Picking up a Latin rhythm on the second-to-last day of his whirlwind Mexican visit, Pope John Paul II today led a football-style cheer in his honor and sang along with a Mexican folklore tune that he said he knew onlu in Polish.

Tens of thousands of poople who had gathered in the Guadalajara suburb of Santa cheered as the pope joined in a chorus of "Cielito Lindo," which he said he would "have to learn in Mexican."

The 40-minute Santa Cecilia stop was the first in another hectic papal day. Traveling by helicopter, John Paul visited a nearby village, celebrated mass in the Guadalajara Cathedral and spoke at a local stadium.

The pope ordered the helicopter to land briefly outside the Jalisco state prison, condidered one of Mexico's most violent, where a Vatican flag and a sign from the imnates greeting the popw could be seen hanging from a watchtower. He delivered a blessing "to our brothers who are prisoners," but did not enter the prison.

In a motorcade throuh the city, he was greeted by what appeared to be at least half of Guadalajara's 2 million people.

Many of them stood on rooftops along the way or hung precariously out of windows and from trees and street lights, showering the pontiff with pieces of colored paper that turned the procession into a New York-style ticker tape parade.

An escort of several hundred Mexican charros -- cowboys on horseback -- rode alongside the motorcade, and the pope donned a Mexican style cowboy hat for part of the ride.

After five days of ample exposure to the bright Mexican winter sun, the pope's initially sunburned face has acquired a healthy lookibg tan. Although he cut his schedule short Sunday, when he was reportedly suffering from exhaustion, he seemed more accustomed to the heat and chaos today. At one point he departed briefly from his usual prepared text for a little impromptu Spanish chat with the crowd in the downtown square.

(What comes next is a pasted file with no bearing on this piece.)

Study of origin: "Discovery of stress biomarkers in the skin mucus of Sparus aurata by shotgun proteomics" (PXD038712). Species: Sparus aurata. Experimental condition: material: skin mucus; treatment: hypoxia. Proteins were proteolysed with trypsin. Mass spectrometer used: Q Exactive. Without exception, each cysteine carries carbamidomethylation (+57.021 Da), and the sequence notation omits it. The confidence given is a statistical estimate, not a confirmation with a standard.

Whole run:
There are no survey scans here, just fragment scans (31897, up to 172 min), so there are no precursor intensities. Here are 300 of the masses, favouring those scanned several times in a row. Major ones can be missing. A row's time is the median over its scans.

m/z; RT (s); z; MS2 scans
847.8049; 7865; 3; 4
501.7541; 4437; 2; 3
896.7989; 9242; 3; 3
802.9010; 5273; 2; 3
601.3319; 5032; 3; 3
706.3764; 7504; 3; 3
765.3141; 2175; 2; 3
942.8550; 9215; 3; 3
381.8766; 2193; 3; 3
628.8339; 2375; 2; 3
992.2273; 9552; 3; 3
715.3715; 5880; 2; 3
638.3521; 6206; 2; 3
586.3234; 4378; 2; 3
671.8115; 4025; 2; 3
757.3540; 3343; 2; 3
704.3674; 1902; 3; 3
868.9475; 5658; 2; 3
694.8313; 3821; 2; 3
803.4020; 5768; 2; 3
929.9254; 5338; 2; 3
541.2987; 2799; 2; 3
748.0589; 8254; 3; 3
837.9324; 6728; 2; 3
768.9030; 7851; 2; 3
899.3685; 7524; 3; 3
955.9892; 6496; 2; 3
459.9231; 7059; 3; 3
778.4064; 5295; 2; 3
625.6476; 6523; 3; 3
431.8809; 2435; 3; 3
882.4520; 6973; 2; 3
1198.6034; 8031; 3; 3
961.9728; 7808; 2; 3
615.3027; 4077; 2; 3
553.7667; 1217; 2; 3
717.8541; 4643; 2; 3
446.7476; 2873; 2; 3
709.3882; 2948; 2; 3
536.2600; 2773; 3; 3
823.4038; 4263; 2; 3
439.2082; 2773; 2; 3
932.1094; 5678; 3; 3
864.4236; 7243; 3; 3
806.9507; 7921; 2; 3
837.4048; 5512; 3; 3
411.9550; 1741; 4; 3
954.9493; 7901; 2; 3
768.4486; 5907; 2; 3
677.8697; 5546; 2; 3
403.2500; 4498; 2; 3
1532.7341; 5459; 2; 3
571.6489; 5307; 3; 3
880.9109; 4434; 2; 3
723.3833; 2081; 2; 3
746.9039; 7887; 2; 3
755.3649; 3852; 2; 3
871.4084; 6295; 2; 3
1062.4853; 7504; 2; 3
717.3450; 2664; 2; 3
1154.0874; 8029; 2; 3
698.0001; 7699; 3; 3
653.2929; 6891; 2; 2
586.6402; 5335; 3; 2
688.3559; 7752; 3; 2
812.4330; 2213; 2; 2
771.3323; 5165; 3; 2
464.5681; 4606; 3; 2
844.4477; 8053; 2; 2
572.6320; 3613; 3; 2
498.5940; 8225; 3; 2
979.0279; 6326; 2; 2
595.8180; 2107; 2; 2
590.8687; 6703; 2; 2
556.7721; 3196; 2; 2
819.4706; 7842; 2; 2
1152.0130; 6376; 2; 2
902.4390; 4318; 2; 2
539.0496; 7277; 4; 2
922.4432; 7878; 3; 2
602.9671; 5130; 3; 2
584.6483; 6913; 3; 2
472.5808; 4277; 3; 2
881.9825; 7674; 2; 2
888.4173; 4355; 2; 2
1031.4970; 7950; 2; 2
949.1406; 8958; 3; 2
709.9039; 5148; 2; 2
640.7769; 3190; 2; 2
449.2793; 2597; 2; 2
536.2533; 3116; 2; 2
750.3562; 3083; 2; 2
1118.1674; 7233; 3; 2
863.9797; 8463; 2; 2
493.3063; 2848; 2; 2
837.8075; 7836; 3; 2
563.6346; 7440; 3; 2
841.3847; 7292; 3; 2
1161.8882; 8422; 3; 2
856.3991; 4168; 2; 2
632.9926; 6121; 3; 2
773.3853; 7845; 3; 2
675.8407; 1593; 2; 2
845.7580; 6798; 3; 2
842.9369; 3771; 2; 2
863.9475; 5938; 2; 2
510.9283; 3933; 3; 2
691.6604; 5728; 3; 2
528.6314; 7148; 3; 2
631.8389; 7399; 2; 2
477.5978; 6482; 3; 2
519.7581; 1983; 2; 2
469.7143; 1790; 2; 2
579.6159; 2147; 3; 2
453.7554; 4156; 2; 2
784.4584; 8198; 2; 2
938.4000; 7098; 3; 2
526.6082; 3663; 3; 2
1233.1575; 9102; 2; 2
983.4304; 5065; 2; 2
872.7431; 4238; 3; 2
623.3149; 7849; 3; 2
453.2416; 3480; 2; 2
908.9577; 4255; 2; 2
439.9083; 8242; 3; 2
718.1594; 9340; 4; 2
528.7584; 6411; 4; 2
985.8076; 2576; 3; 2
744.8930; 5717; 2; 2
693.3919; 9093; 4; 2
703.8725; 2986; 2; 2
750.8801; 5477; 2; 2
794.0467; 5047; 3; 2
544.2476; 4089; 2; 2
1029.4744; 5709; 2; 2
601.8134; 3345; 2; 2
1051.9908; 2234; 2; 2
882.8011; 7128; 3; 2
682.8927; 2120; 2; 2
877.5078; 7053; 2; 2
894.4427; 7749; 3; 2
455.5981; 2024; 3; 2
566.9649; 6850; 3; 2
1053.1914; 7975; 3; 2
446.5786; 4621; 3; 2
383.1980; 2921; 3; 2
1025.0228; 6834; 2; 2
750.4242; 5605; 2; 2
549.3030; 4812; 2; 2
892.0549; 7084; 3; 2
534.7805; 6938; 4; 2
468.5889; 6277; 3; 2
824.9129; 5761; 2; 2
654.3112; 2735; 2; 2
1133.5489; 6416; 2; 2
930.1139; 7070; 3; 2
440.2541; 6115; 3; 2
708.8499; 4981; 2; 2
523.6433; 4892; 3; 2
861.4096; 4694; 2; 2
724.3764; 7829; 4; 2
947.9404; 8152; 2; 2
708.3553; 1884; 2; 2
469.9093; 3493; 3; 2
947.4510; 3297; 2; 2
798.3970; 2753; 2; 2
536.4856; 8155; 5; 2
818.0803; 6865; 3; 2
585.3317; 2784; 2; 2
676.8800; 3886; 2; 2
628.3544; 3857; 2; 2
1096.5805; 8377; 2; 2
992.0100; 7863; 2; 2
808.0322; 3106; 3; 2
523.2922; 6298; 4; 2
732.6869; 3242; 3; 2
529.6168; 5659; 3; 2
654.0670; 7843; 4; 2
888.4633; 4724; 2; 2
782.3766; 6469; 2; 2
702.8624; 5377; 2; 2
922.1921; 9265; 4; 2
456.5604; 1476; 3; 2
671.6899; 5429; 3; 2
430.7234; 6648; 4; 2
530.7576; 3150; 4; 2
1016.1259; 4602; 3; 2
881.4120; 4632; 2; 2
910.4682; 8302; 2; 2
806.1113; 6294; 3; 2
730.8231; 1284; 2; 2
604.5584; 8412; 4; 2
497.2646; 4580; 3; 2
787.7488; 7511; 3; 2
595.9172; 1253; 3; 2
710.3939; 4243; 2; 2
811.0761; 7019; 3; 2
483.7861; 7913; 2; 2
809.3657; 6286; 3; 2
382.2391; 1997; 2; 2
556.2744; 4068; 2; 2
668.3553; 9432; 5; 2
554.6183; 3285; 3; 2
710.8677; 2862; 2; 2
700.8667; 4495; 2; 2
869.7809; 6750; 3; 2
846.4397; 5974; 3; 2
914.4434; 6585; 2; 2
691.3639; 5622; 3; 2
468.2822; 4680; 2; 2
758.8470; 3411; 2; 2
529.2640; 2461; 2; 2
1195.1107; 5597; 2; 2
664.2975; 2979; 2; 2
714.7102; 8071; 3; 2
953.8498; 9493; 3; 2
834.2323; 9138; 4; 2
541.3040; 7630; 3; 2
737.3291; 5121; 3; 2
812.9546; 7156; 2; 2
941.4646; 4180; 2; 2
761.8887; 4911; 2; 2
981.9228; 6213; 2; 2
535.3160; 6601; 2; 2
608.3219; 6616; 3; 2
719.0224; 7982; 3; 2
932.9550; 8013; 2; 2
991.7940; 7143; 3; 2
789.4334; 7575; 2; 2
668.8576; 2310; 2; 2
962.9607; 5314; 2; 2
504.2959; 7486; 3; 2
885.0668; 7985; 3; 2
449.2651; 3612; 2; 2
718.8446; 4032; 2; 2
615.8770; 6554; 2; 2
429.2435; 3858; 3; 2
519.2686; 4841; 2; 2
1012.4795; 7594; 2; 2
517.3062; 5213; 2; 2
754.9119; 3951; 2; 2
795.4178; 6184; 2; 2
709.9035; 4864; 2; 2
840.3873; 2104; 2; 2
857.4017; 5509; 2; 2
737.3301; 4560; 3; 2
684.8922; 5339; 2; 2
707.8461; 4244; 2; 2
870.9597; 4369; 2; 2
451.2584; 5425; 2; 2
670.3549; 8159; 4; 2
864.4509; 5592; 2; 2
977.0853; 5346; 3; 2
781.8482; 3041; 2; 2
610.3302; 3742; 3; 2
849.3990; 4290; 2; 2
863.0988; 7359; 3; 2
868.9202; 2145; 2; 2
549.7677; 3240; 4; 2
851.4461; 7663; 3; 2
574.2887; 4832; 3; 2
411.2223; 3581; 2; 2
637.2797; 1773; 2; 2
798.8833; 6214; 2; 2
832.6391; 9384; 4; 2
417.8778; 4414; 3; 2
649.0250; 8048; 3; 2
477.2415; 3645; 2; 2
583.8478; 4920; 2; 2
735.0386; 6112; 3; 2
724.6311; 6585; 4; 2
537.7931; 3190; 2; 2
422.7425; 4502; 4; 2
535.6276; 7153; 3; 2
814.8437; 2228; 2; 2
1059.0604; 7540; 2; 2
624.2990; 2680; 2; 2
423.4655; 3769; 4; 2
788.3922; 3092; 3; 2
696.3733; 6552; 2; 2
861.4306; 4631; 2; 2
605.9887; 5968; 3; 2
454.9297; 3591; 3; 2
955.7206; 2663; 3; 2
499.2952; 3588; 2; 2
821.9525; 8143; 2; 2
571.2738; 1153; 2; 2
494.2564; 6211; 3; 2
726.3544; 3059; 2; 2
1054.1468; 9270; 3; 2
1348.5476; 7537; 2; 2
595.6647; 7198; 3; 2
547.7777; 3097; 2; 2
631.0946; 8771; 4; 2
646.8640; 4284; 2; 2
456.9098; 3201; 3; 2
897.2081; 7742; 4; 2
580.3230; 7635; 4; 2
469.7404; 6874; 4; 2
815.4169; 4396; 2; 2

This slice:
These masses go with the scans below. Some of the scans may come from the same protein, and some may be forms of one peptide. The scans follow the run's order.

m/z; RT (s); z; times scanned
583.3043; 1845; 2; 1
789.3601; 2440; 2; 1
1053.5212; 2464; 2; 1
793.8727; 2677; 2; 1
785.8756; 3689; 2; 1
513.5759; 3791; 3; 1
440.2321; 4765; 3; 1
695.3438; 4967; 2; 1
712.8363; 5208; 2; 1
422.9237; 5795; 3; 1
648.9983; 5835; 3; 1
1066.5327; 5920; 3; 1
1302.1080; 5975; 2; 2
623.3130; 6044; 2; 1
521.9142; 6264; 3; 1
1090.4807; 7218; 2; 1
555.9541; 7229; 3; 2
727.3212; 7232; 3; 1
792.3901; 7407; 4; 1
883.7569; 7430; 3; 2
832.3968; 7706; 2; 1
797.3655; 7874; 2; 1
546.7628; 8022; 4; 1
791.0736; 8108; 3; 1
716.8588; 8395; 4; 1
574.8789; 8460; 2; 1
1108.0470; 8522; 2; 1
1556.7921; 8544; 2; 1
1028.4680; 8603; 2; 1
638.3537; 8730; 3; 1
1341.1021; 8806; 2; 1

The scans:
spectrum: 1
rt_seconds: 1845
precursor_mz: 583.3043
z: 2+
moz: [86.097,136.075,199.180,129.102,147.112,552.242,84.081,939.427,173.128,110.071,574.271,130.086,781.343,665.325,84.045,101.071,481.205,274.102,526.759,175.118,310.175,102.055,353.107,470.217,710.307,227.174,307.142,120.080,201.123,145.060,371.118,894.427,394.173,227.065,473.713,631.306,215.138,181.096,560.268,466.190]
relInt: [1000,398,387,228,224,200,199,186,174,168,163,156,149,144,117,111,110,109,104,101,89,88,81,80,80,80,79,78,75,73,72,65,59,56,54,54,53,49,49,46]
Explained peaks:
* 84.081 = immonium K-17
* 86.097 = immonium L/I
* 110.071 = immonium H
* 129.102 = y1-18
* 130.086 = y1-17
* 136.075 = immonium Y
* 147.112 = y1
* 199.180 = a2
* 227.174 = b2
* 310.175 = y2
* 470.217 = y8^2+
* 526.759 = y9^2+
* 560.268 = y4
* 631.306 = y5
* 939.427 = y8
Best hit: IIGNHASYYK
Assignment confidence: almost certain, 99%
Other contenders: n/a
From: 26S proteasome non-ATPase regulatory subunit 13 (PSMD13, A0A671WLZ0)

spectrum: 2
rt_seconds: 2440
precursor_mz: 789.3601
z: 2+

"Muchas gracis a todos ," he said. "Thank you for the warmth and emotion with which the faithful of this beautiful, beautiful, splendid city of Guadalajara have greeted me."

For the most part, John Paul's prepared speeches today were simple. He reaffirmed his solidarity with the poor and asked for strengthened faith in the Catholic church to which more than 90 percent of Mexicans adhere.

In contrast to the earlier days of his Mexican visit, when clamoring crowds often threatened to crush him in their enthusiasm, security around the pope has tightened. At Santa Cecilia this morning, he spoke from behind a double barbed wire fence lined with uniformed police cadets armed with billy clubs.

From behind the barbed wire, three locall Jesuit priests handed out copies of an open letter to the pope criticizing the big money sponsorship to the pope criticizing the big money sponsorship of his visit and the "sensationalism" it has spawned.

Live television coverage of every papal move in the past fove days has been sponsored -- with frequent commercials -- by one of Mexico's largest banks. Pessrooms for the more than 2,000 journalists accredited for the trip have been fun by another bank, which has supplied reporters with food, drink and souvenir trinkets, all in advertisementladen packaging.

Although the letter elaborately compared the pope with Jesus Christ, it made heavy reference to John Paul's conservative speech to a Latin American bishops' conference last Sunday. The letter asked if the pope would truly join with "those clergy who struggle for justice" rather than those bishops who "unite with the powerful to oppress the Latin American people."

"That is the only thing lacking, Karol Wojtyla, for us to say from the heart that you are Christ in the 20th Century," the letter said.

The pope is due to return to Mexico City tonight, and to make a final stop Wednesday in the northeastern city of Monterrey, then fly back to Rome.